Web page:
Feminism and music – the same old stereotypes
Louise Livesey // 2 March 2008
According to AOL music whilst the Spice Girls were about “fun feminism” (I assume as opposed to the un-fun nasty dour sort) we have now entered a phase of music being about male sexual titillation. Now, of course, you could always say that popular music has always been about male titillation – after all Bucks Fizz didn’t have their skirts ripped off in a show of solidarity with other women – but its also reductive to say the whole of music involving female artists can be reduced to the Spice Girls for the 1990s and the Pussycat Dolls for the 2000s.
Whilst the article is suitably critical of the move to hyper-sexualise music in general, it still maintains this highly reductive notion of where women are, and aren’t involved in music.
It’s hard to blame the Pussycat Dolls for marketing their hyper-sexuality. It’s the music industry as a whole that put all their eggs in the old “sex sells” basket. In the last 15 years, rap videos have gone from the ‘hood to the strip club, while Britney Spears’ crotch is considered more newsworthy than her new record.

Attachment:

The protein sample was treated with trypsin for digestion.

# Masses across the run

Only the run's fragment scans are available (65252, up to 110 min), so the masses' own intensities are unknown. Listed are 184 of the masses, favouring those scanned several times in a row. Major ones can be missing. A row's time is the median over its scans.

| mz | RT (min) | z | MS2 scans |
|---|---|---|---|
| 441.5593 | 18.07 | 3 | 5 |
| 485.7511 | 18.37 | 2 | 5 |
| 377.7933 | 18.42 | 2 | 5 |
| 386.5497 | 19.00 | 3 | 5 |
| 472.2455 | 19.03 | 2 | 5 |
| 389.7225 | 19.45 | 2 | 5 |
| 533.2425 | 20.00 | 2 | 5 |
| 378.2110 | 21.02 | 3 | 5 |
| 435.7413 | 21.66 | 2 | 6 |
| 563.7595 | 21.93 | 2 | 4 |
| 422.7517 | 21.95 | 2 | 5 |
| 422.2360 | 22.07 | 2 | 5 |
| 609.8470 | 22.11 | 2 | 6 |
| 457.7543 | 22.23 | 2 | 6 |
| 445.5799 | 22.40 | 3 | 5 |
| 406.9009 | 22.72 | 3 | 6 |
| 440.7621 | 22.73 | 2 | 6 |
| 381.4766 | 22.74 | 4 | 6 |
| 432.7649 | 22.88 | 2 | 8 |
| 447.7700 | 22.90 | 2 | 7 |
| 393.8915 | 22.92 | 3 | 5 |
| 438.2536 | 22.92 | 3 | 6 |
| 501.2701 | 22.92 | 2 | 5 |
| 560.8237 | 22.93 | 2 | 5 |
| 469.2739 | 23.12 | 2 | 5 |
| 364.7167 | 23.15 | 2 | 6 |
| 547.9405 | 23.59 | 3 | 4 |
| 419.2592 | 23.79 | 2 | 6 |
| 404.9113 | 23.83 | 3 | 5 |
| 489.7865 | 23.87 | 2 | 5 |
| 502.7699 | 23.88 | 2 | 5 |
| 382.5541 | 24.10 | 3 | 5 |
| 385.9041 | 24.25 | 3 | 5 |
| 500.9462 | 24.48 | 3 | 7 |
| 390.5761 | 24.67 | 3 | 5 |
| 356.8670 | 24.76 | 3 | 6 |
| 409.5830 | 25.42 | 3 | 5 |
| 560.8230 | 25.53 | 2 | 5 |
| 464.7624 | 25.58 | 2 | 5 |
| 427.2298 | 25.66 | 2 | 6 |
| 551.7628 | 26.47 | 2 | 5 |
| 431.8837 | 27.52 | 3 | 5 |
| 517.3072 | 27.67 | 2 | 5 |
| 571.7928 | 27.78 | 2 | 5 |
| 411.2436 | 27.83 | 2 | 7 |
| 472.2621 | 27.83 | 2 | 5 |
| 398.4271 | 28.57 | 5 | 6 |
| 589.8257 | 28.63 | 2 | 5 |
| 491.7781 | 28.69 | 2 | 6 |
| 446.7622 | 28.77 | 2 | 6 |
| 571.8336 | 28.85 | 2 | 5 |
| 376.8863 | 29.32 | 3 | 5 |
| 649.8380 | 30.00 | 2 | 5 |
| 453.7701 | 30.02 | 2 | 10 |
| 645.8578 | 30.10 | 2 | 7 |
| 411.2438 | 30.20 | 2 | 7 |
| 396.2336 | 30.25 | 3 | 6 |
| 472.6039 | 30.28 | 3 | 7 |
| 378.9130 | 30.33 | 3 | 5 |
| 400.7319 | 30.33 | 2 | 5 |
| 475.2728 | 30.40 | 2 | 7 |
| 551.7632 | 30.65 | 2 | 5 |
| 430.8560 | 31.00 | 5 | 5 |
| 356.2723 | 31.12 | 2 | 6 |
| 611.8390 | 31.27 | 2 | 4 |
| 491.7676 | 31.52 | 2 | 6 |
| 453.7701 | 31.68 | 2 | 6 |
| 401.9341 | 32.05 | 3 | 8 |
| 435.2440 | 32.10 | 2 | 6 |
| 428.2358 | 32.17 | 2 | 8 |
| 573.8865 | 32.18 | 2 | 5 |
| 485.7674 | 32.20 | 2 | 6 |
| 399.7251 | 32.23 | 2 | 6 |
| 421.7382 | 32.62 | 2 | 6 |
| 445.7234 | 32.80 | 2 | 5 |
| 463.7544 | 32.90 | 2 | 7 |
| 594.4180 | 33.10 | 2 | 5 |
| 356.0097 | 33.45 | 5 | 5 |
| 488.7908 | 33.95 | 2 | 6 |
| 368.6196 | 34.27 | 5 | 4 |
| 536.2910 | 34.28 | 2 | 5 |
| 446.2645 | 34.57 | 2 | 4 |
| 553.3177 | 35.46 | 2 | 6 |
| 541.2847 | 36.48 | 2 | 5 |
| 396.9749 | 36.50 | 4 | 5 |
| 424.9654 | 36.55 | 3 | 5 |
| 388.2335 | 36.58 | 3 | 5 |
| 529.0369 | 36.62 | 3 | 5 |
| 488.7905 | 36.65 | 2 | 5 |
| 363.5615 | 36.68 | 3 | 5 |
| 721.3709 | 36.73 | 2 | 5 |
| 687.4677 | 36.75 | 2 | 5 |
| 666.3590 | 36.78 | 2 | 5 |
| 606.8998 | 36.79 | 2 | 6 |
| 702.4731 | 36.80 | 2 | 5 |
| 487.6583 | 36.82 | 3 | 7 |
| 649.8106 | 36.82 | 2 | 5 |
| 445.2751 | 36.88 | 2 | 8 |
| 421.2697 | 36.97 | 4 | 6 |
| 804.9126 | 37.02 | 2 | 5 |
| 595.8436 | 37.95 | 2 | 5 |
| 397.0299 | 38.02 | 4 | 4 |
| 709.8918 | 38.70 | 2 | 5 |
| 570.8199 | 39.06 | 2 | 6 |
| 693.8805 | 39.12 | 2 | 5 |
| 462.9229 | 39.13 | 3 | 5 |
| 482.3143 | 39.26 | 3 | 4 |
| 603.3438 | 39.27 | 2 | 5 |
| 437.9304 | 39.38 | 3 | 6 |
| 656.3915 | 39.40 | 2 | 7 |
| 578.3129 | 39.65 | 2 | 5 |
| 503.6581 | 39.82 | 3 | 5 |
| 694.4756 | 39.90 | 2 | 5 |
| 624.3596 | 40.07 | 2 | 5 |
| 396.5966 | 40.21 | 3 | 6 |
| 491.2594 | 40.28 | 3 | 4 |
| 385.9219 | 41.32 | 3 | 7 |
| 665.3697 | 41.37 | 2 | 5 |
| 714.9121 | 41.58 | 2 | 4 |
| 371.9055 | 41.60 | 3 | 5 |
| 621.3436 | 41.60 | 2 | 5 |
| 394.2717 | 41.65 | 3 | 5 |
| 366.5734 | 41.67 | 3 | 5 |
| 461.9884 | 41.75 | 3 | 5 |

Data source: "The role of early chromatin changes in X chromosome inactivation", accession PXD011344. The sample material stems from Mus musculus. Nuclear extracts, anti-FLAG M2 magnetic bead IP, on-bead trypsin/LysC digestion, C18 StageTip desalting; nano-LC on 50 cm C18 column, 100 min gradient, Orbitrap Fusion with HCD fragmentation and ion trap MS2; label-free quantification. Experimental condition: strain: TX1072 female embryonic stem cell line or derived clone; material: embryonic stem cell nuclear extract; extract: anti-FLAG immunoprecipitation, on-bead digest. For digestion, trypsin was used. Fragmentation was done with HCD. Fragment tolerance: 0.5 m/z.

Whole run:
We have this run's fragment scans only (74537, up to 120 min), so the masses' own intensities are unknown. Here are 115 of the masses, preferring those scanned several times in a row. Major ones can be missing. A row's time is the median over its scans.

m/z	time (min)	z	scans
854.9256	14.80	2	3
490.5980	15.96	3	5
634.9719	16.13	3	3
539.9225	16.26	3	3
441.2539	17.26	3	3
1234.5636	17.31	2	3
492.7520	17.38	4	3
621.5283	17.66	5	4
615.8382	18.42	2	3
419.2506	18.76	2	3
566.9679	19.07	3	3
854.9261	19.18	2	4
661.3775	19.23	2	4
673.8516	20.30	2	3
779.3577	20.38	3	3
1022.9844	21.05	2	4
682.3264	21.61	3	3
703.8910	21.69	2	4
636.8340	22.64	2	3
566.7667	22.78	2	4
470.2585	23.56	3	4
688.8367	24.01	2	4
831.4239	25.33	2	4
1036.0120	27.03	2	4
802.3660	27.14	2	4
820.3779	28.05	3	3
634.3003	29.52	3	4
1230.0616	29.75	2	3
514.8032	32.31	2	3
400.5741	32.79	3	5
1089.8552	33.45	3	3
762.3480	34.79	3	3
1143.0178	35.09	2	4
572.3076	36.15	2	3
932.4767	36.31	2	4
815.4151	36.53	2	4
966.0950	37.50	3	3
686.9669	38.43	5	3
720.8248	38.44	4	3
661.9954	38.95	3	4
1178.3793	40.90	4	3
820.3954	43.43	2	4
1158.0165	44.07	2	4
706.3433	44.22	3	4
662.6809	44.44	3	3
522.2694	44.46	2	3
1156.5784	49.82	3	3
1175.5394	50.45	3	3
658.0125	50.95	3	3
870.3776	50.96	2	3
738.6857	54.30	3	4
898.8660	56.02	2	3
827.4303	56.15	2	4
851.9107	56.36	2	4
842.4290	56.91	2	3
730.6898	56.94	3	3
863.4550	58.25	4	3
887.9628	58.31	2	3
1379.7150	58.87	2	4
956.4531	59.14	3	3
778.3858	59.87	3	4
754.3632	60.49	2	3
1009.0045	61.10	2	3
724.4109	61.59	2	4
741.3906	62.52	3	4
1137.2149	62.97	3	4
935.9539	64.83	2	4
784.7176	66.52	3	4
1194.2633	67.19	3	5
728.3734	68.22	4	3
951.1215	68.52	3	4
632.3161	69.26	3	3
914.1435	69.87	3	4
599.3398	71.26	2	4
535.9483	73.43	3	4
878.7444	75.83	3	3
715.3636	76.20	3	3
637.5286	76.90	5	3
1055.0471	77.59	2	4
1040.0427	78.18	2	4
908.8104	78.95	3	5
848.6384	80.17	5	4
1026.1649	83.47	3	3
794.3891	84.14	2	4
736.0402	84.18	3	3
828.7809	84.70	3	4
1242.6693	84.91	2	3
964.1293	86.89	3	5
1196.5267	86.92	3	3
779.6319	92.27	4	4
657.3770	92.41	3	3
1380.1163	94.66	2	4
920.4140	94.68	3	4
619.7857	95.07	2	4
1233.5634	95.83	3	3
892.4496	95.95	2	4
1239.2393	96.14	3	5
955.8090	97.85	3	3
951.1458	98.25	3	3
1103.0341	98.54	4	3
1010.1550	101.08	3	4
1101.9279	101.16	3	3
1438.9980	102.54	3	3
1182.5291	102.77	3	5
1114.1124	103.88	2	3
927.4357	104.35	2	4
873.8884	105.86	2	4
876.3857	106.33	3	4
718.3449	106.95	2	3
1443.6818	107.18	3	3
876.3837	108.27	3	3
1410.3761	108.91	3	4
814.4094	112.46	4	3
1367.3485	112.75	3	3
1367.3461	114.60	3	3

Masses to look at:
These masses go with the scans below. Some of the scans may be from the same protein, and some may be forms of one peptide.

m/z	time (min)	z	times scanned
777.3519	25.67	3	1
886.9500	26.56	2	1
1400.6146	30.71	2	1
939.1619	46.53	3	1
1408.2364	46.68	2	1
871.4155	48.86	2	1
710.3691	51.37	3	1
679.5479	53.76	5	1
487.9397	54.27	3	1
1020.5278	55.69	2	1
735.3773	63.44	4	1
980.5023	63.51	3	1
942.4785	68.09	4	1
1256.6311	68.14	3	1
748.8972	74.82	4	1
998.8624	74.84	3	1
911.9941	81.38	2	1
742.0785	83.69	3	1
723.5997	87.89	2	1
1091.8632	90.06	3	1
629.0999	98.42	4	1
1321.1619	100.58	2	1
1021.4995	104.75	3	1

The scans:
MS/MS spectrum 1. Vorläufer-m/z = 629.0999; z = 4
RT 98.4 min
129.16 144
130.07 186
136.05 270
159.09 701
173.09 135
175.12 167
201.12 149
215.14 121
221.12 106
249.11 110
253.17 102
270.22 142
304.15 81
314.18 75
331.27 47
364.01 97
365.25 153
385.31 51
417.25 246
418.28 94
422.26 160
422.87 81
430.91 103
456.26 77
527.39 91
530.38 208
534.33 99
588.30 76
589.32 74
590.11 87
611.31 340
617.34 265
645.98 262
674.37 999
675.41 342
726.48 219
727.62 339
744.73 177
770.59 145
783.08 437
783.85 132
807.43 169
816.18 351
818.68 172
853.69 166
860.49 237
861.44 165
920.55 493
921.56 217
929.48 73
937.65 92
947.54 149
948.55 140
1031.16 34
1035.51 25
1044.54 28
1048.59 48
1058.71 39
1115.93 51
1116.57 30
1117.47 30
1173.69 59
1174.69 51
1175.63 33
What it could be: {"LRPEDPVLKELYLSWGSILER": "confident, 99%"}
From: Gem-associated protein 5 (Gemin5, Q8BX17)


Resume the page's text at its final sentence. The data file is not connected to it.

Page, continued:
From AOL Music
If you, however, look at the most influential female artists you’ll notice that the Spice Girls only make 191 and the Dolls don’t make it at all. Any why should we be surprised a “pop” group which started life as a “burlesque” act in the Viper Lounge before moving to be their own tourist attraction at Caesar’s Palace, isn’t selling empowerment to the girls who listen to them?
So lets look at some women who do make the cut in the influential women artists list – people like Janis Joplin(No 7), Chrissie Hynde (No 21) and Annie Lennox (No 22). Or for more up-to-date contributions Melissa Etheridge (No 53), The Go-Gos (No 63) and Ani di Franco (No 85). Or better still go explore the list for your own favourites!
Image by JcMaco used under Creative Commons License